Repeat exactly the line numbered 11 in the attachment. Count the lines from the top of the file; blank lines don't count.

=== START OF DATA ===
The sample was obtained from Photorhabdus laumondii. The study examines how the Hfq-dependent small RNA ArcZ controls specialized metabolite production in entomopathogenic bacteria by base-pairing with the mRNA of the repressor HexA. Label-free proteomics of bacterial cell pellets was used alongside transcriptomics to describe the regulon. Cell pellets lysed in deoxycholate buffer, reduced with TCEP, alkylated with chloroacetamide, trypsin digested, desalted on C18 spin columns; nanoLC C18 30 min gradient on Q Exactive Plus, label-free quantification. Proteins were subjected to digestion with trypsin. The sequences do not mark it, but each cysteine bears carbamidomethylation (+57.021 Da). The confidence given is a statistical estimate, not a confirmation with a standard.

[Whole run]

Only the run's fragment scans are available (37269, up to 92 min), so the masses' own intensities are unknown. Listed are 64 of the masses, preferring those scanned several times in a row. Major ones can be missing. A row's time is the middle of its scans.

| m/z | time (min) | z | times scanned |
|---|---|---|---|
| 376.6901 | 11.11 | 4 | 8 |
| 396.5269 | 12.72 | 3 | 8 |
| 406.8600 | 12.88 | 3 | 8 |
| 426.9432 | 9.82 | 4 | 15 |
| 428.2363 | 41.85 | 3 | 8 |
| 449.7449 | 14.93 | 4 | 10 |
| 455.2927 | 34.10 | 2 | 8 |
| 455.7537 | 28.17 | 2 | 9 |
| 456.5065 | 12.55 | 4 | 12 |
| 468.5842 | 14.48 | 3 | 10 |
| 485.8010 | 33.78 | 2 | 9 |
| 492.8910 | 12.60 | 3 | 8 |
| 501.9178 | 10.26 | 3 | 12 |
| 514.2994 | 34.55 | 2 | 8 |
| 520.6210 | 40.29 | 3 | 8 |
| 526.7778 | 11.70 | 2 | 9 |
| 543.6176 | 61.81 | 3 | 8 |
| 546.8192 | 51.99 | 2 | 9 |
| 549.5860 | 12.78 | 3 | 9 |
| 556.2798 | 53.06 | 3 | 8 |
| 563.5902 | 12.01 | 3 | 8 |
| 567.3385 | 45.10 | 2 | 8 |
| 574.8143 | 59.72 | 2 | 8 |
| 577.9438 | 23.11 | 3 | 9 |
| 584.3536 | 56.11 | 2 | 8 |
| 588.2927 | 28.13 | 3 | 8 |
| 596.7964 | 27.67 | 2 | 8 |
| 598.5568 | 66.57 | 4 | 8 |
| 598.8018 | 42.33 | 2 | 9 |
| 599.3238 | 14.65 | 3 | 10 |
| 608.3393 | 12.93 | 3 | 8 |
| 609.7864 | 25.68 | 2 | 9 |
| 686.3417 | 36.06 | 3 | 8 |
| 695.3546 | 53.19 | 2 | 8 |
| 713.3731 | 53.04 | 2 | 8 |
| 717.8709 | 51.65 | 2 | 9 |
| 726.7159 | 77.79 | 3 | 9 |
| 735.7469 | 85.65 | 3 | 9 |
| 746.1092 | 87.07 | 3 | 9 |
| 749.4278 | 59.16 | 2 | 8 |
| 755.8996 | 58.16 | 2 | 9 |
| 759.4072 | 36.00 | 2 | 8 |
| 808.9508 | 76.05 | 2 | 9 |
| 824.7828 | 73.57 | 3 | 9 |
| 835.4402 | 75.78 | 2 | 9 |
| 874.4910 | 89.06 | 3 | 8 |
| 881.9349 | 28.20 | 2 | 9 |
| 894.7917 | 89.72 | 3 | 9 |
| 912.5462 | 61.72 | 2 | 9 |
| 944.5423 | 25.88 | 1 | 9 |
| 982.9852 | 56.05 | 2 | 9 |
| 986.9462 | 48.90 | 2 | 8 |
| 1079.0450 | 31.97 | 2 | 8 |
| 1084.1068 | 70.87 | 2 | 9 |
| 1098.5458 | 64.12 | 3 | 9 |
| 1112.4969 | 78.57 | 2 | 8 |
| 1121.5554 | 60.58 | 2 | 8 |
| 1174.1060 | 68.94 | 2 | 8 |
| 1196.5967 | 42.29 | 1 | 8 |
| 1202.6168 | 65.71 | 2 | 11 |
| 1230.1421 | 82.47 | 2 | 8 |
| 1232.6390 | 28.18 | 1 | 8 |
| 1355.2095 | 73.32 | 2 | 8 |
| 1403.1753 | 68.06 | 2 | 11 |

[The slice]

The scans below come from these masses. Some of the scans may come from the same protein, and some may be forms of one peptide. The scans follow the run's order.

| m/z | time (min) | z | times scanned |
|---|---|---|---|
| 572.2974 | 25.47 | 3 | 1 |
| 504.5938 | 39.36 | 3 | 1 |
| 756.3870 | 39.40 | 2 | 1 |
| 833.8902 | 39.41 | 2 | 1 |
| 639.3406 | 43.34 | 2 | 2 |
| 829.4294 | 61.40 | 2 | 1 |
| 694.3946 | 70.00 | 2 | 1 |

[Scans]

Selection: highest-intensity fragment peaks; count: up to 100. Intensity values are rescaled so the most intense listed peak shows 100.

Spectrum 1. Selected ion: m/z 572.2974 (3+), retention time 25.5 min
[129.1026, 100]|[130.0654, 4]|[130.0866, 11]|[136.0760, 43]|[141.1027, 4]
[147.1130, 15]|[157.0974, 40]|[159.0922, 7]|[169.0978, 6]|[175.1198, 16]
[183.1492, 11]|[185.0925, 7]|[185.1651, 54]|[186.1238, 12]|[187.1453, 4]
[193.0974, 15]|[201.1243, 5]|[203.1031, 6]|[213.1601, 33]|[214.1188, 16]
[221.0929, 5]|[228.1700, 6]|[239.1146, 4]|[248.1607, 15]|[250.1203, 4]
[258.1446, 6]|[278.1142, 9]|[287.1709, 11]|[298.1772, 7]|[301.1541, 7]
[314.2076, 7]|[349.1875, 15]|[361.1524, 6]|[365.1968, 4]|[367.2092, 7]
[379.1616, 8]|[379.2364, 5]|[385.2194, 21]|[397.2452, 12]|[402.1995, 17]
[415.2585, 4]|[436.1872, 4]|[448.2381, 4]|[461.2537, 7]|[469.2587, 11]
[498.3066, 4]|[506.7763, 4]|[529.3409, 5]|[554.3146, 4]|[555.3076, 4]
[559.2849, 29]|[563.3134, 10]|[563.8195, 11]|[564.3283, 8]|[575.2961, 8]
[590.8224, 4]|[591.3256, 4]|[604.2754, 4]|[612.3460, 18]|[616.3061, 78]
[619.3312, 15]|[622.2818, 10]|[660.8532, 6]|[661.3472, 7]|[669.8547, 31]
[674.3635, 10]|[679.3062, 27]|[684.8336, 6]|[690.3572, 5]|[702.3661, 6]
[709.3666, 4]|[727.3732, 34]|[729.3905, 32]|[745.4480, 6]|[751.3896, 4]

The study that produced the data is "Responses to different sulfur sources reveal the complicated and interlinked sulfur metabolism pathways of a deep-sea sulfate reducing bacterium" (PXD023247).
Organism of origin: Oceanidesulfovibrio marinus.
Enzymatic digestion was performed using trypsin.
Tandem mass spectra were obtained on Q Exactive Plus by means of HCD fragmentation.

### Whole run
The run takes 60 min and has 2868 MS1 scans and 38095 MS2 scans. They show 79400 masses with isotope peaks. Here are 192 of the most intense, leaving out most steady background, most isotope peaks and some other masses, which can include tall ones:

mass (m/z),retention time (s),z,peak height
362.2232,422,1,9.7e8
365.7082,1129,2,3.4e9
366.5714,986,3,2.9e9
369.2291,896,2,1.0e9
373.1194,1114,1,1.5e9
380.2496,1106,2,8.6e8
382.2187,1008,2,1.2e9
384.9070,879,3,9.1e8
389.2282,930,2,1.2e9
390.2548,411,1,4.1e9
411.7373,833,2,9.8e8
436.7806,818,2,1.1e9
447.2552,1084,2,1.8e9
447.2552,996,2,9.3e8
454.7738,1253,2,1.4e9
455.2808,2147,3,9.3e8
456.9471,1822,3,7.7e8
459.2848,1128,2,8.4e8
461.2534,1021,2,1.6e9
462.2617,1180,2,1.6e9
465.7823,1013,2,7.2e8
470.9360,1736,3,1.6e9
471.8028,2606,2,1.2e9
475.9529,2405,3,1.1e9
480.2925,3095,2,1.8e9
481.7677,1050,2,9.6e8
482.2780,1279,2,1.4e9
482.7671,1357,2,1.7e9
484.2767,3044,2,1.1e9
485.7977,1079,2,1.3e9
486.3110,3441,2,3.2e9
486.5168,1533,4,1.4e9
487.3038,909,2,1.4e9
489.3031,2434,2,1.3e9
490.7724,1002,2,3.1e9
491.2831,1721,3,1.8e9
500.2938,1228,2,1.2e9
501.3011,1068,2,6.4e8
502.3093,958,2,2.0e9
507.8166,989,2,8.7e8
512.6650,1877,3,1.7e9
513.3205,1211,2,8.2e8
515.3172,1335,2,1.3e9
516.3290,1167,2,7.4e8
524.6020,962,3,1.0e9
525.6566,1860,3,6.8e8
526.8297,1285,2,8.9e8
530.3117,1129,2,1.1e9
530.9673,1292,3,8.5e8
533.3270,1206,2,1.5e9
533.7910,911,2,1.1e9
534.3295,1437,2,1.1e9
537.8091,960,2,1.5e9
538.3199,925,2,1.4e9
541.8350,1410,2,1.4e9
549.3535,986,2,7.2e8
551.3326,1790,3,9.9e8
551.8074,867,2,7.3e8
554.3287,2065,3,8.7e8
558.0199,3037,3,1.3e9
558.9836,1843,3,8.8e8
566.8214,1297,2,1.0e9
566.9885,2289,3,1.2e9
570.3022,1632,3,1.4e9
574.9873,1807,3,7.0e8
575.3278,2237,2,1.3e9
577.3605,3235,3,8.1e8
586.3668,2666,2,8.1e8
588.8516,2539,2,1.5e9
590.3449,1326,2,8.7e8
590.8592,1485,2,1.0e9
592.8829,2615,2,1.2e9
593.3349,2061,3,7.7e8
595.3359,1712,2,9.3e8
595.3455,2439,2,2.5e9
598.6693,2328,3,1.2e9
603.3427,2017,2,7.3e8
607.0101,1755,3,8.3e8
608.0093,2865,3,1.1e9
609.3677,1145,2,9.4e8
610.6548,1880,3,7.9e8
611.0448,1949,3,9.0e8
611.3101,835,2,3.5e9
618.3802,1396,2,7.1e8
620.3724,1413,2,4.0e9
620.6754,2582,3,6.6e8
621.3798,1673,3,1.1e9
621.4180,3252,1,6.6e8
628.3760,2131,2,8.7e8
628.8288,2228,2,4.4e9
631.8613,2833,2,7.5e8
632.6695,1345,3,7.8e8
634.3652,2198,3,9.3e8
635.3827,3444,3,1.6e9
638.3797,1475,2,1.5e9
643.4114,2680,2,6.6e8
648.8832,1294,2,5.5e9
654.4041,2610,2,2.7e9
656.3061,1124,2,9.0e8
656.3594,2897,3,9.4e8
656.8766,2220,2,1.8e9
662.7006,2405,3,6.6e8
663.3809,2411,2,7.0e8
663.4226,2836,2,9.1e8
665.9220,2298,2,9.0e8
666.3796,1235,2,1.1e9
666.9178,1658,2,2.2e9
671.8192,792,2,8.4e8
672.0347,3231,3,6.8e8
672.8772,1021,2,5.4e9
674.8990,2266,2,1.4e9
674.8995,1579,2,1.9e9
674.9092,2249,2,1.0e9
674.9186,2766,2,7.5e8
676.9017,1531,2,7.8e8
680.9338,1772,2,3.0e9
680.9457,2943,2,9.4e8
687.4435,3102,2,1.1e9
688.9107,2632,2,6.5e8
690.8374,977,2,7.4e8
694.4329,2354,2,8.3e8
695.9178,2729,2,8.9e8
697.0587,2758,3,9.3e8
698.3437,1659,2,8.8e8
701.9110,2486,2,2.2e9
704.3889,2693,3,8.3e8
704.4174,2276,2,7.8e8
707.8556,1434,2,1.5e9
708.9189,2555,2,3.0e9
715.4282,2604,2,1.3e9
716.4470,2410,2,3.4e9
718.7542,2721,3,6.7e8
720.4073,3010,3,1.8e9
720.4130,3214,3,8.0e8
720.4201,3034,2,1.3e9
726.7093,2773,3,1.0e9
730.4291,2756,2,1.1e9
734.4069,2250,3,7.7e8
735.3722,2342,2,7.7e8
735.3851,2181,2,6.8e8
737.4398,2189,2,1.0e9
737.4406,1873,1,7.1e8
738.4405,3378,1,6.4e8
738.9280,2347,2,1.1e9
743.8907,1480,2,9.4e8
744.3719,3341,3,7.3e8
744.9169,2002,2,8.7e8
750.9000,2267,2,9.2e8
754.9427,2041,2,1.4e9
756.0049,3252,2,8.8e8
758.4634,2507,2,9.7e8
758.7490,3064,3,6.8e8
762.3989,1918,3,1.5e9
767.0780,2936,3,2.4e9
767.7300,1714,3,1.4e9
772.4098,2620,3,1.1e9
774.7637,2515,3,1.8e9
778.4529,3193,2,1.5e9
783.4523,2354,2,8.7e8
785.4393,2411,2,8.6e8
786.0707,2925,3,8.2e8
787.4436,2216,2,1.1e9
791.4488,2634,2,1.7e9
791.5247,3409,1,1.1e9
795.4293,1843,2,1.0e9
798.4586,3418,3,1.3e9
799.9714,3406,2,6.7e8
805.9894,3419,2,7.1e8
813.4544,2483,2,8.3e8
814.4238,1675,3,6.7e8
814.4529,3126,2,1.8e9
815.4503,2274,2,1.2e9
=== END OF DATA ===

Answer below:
| 449.7449 | 14.93 | 4 | 10 |